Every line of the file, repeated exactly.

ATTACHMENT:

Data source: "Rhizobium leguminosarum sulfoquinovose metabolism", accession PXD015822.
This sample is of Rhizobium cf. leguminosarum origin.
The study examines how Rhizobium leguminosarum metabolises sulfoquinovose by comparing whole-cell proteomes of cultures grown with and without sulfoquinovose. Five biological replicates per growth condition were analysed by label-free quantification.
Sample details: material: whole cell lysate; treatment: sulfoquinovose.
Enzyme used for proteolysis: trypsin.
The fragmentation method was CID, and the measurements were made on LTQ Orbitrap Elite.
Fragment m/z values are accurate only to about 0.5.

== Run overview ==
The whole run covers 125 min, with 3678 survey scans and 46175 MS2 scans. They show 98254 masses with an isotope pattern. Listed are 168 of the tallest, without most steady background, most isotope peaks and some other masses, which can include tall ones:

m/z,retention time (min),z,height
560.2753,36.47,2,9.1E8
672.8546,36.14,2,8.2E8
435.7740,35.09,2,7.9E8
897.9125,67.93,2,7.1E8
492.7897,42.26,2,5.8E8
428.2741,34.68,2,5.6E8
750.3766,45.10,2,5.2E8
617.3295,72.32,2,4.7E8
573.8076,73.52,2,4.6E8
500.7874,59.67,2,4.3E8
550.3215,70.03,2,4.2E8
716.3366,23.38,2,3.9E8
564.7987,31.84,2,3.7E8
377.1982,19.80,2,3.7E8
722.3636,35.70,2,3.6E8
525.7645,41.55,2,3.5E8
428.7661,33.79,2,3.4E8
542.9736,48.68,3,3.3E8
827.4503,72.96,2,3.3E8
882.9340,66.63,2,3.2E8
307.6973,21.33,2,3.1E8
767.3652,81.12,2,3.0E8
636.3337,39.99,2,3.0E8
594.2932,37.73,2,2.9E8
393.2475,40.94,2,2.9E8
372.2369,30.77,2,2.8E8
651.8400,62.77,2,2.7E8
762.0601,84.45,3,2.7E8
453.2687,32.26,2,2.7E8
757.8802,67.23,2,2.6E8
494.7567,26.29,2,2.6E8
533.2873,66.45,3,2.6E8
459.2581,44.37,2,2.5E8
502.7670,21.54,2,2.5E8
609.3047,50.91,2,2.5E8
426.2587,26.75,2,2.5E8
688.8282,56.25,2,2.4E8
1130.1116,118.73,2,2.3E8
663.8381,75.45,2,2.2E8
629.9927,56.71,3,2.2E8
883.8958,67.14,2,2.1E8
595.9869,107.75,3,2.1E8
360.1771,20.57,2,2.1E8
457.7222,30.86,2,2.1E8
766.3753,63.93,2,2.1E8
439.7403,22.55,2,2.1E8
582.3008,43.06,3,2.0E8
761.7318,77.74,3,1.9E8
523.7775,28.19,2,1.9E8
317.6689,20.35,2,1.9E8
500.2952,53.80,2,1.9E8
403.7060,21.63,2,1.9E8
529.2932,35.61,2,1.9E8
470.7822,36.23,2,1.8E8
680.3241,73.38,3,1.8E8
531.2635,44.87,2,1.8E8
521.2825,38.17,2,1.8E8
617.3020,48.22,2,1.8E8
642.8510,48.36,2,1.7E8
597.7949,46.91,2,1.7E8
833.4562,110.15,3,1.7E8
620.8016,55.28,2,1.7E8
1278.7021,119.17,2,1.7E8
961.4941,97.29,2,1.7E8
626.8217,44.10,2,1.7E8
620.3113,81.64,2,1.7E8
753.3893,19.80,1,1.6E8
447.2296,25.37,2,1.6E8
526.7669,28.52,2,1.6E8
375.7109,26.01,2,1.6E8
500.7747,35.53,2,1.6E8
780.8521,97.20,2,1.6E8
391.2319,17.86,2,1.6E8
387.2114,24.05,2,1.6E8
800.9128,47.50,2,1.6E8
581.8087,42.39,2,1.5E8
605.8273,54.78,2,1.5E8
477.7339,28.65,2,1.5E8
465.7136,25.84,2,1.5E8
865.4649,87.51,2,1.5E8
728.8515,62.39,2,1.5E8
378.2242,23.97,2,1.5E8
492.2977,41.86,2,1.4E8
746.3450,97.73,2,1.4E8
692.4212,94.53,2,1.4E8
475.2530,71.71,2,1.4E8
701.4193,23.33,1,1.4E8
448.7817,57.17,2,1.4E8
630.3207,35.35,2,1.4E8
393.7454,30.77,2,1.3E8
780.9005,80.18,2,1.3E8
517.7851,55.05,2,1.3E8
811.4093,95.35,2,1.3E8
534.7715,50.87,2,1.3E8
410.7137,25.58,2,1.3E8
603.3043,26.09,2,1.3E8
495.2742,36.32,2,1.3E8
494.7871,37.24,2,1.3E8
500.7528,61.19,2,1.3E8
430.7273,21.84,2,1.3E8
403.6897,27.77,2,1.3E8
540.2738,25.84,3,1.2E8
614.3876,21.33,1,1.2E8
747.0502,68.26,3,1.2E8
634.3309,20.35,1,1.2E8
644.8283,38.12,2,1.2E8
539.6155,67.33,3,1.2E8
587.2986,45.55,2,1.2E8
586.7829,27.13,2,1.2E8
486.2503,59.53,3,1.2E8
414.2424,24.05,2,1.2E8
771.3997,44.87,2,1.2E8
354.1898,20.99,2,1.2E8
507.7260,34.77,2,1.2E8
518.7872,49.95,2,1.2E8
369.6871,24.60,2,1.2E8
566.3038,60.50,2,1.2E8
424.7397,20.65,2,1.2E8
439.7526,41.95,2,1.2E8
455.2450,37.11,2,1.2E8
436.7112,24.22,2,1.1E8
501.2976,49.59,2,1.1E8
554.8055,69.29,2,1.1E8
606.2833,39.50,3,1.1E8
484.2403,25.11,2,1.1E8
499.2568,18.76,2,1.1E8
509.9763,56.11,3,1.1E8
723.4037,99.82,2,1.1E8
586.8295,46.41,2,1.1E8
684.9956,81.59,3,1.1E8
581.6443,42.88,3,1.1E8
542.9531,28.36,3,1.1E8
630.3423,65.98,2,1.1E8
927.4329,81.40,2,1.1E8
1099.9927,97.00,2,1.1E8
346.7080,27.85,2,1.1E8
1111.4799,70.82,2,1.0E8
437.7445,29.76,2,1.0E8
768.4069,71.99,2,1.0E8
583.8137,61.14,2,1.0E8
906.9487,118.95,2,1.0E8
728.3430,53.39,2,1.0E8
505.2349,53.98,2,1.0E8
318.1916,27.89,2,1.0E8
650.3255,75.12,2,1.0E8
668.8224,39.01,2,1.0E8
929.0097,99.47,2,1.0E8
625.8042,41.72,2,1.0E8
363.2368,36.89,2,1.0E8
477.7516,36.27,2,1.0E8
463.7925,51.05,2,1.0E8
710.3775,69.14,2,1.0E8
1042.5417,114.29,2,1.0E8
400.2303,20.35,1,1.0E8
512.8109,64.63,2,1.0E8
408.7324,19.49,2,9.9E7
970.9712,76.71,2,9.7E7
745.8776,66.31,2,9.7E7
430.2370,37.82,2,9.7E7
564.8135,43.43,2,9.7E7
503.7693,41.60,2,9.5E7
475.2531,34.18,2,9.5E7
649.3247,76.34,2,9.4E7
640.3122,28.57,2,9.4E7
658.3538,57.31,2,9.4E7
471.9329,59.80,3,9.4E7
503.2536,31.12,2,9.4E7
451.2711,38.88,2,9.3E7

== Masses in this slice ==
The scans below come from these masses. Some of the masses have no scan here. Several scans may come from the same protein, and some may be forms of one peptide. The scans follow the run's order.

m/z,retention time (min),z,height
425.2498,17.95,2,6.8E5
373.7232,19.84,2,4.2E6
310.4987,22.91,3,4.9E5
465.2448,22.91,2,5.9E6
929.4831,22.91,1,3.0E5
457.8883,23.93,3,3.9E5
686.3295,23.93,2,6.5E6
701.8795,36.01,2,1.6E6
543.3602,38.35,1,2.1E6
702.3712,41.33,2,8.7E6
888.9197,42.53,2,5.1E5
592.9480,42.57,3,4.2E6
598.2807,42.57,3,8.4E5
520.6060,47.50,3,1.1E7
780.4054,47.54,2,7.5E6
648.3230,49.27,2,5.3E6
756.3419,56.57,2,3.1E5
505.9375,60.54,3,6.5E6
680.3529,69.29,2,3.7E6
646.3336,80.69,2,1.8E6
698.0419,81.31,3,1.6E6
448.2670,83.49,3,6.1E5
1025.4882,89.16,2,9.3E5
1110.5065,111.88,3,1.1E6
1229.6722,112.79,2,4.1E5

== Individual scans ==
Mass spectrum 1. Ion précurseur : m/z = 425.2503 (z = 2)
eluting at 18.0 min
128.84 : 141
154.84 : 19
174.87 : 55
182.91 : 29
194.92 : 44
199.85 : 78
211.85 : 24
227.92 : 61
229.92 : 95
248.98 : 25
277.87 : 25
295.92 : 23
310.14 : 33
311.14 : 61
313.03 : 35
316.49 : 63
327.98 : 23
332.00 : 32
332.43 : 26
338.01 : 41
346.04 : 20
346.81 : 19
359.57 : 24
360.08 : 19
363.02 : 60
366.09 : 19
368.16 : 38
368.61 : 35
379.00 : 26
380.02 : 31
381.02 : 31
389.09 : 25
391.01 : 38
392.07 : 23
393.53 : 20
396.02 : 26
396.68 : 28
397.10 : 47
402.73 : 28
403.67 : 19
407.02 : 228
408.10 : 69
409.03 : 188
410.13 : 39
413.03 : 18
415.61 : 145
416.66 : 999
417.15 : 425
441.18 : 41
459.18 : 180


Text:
Data source: "Rhizobium leguminosarum sulfoquinovose metabolism", accession PXD015822.
This sample is of Rhizobium cf. leguminosarum origin.
The study examines how Rhizobium leguminosarum metabolises sulfoquinovose by comparing whole-cell proteomes of cultures grown with and without sulfoquinovose. Five biological replicates per growth condition were analysed by label-free quantification.
Sample details: material: whole cell lysate; treatment: sulfoquinovose.
Enzyme used for proteolysis: trypsin.
The fragmentation method was CID, and the measurements were made on LTQ Orbitrap Elite.
Fragment m/z values are accurate only to about 0.5.

== Run overview ==
The whole run covers 125 min, with 3678 survey scans and 46175 MS2 scans. They show 98254 masses with an isotope pattern. Listed are 168 of the tallest, without most steady background, most isotope peaks and some other masses, which can include tall ones:

m/z,retention time (min),z,height
560.2753,36.47,2,9.1E8
672.8546,36.14,2,8.2E8
435.7740,35.09,2,7.9E8
897.9125,67.93,2,7.1E8
492.7897,42.26,2,5.8E8
428.2741,34.68,2,5.6E8
750.3766,45.10,2,5.2E8
617.3295,72.32,2,4.7E8
573.8076,73.52,2,4.6E8
500.7874,59.67,2,4.3E8
550.3215,70.03,2,4.2E8
716.3366,23.38,2,3.9E8
564.7987,31.84,2,3.7E8
377.1982,19.80,2,3.7E8
722.3636,35.70,2,3.6E8
525.7645,41.55,2,3.5E8
428.7661,33.79,2,3.4E8
542.9736,48.68,3,3.3E8
827.4503,72.96,2,3.3E8
882.9340,66.63,2,3.2E8
307.6973,21.33,2,3.1E8
767.3652,81.12,2,3.0E8
636.3337,39.99,2,3.0E8
594.2932,37.73,2,2.9E8
393.2475,40.94,2,2.9E8
372.2369,30.77,2,2.8E8
651.8400,62.77,2,2.7E8
762.0601,84.45,3,2.7E8
453.2687,32.26,2,2.7E8
757.8802,67.23,2,2.6E8
494.7567,26.29,2,2.6E8
533.2873,66.45,3,2.6E8
459.2581,44.37,2,2.5E8
502.7670,21.54,2,2.5E8
609.3047,50.91,2,2.5E8
426.2587,26.75,2,2.5E8
688.8282,56.25,2,2.4E8
1130.1116,118.73,2,2.3E8
663.8381,75.45,2,2.2E8
629.9927,56.71,3,2.2E8
883.8958,67.14,2,2.1E8
595.9869,107.75,3,2.1E8
360.1771,20.57,2,2.1E8
457.7222,30.86,2,2.1E8
766.3753,63.93,2,2.1E8
439.7403,22.55,2,2.1E8
582.3008,43.06,3,2.0E8
761.7318,77.74,3,1.9E8
523.7775,28.19,2,1.9E8
317.6689,20.35,2,1.9E8
500.2952,53.80,2,1.9E8
403.7060,21.63,2,1.9E8
529.2932,35.61,2,1.9E8
470.7822,36.23,2,1.8E8
680.3241,73.38,3,1.8E8
531.2635,44.87,2,1.8E8
521.2825,38.17,2,1.8E8
617.3020,48.22,2,1.8E8
642.8510,48.36,2,1.7E8
597.7949,46.91,2,1.7E8
833.4562,110.15,3,1.7E8
620.8016,55.28,2,1.7E8
1278.7021,119.17,2,1.7E8
961.4941,97.29,2,1.7E8
626.8217,44.10,2,1.7E8
620.3113,81.64,2,1.7E8
753.3893,19.80,1,1.6E8
447.2296,25.37,2,1.6E8
526.7669,28.52,2,1.6E8
375.7109,26.01,2,1.6E8
500.7747,35.53,2,1.6E8
780.8521,97.20,2,1.6E8
391.2319,17.86,2,1.6E8
387.2114,24.05,2,1.6E8
800.9128,47.50,2,1.6E8
581.8087,42.39,2,1.5E8
605.8273,54.78,2,1.5E8
477.7339,28.65,2,1.5E8
465.7136,25.84,2,1.5E8
865.4649,87.51,2,1.5E8
728.8515,62.39,2,1.5E8
378.2242,23.97,2,1.5E8
492.2977,41.86,2,1.4E8
746.3450,97.73,2,1.4E8
692.4212,94.53,2,1.4E8
475.2530,71.71,2,1.4E8
701.4193,23.33,1,1.4E8
448.7817,57.17,2,1.4E8
630.3207,35.35,2,1.4E8
393.7454,30.77,2,1.3E8
780.9005,80.18,2,1.3E8
517.7851,55.05,2,1.3E8
811.4093,95.35,2,1.3E8
534.7715,50.87,2,1.3E8
410.7137,25.58,2,1.3E8
603.3043,26.09,2,1.3E8
495.2742,36.32,2,1.3E8
494.7871,37.24,2,1.3E8
500.7528,61.19,2,1.3E8
430.7273,21.84,2,1.3E8
403.6897,27.77,2,1.3E8
540.2738,25.84,3,1.2E8
614.3876,21.33,1,1.2E8
747.0502,68.26,3,1.2E8
634.3309,20.35,1,1.2E8
644.8283,38.12,2,1.2E8
539.6155,67.33,3,1.2E8
587.2986,45.55,2,1.2E8
586.7829,27.13,2,1.2E8
486.2503,59.53,3,1.2E8
414.2424,24.05,2,1.2E8
771.3997,44.87,2,1.2E8
354.1898,20.99,2,1.2E8
507.7260,34.77,2,1.2E8
518.7872,49.95,2,1.2E8
369.6871,24.60,2,1.2E8
566.3038,60.50,2,1.2E8
424.7397,20.65,2,1.2E8
439.7526,41.95,2,1.2E8
455.2450,37.11,2,1.2E8
436.7112,24.22,2,1.1E8
501.2976,49.59,2,1.1E8
554.8055,69.29,2,1.1E8
606.2833,39.50,3,1.1E8
484.2403,25.11,2,1.1E8
499.2568,18.76,2,1.1E8
509.9763,56.11,3,1.1E8
723.4037,99.82,2,1.1E8
586.8295,46.41,2,1.1E8
684.9956,81.59,3,1.1E8
581.6443,42.88,3,1.1E8
542.9531,28.36,3,1.1E8
630.3423,65.98,2,1.1E8
927.4329,81.40,2,1.1E8
1099.9927,97.00,2,1.1E8
346.7080,27.85,2,1.1E8
1111.4799,70.82,2,1.0E8
437.7445,29.76,2,1.0E8
768.4069,71.99,2,1.0E8
583.8137,61.14,2,1.0E8
906.9487,118.95,2,1.0E8
728.3430,53.39,2,1.0E8
505.2349,53.98,2,1.0E8
318.1916,27.89,2,1.0E8
650.3255,75.12,2,1.0E8
668.8224,39.01,2,1.0E8
929.0097,99.47,2,1.0E8
625.8042,41.72,2,1.0E8
363.2368,36.89,2,1.0E8
477.7516,36.27,2,1.0E8
463.7925,51.05,2,1.0E8
710.3775,69.14,2,1.0E8
1042.5417,114.29,2,1.0E8
400.2303,20.35,1,1.0E8
512.8109,64.63,2,1.0E8
408.7324,19.49,2,9.9E7
970.9712,76.71,2,9.7E7
745.8776,66.31,2,9.7E7
430.2370,37.82,2,9.7E7
564.8135,43.43,2,9.7E7
503.7693,41.60,2,9.5E7
475.2531,34.18,2,9.5E7
649.3247,76.34,2,9.4E7
640.3122,28.57,2,9.4E7
658.3538,57.31,2,9.4E7
471.9329,59.80,3,9.4E7
503.2536,31.12,2,9.4E7
451.2711,38.88,2,9.3E7

== Masses in this slice ==
The scans below come from these masses. Some of the masses have no scan here. Several scans may come from the same protein, and some may be forms of one peptide. The scans follow the run's order.

m/z,retention time (min),z,height
425.2498,17.95,2,6.8E5
373.7232,19.84,2,4.2E6
310.4987,22.91,3,4.9E5
465.2448,22.91,2,5.9E6
929.4831,22.91,1,3.0E5
457.8883,23.93,3,3.9E5
686.3295,23.93,2,6.5E6
701.8795,36.01,2,1.6E6
543.3602,38.35,1,2.1E6
702.3712,41.33,2,8.7E6
888.9197,42.53,2,5.1E5
592.9480,42.57,3,4.2E6
598.2807,42.57,3,8.4E5
520.6060,47.50,3,1.1E7
780.4054,47.54,2,7.5E6
648.3230,49.27,2,5.3E6
756.3419,56.57,2,3.1E5
505.9375,60.54,3,6.5E6
680.3529,69.29,2,3.7E6
646.3336,80.69,2,1.8E6
698.0419,81.31,3,1.6E6
448.2670,83.49,3,6.1E5
1025.4882,89.16,2,9.3E5
1110.5065,111.88,3,1.1E6
1229.6722,112.79,2,4.1E5

== Individual scans ==
Mass spectrum 1. Ion précurseur : m/z = 425.2503 (z = 2)
eluting at 18.0 min
128.84 : 141
154.84 : 19
174.87 : 55
182.91 : 29
194.92 : 44
199.85 : 78
211.85 : 24
227.92 : 61
229.92 : 95
248.98 : 25
277.87 : 25
295.92 : 23
310.14 : 33
311.14 : 61
313.03 : 35
316.49 : 63
327.98 : 23
332.00 : 32
332.43 : 26
338.01 : 41
346.04 : 20
346.81 : 19
359.57 : 24
360.08 : 19
363.02 : 60
366.09 : 19
368.16 : 38
368.61 : 35
379.00 : 26
380.02 : 31
381.02 : 31
389.09 : 25
391.01 : 38
392.07 : 23
393.53 : 20
396.02 : 26
396.68 : 28
397.10 : 47
402.73 : 28
403.67 : 19
407.02 : 228
408.10 : 69
409.03 : 188
410.13 : 39
413.03 : 18
415.61 : 145
416.66 : 999
417.15 : 425
441.18 : 41
459.18 : 180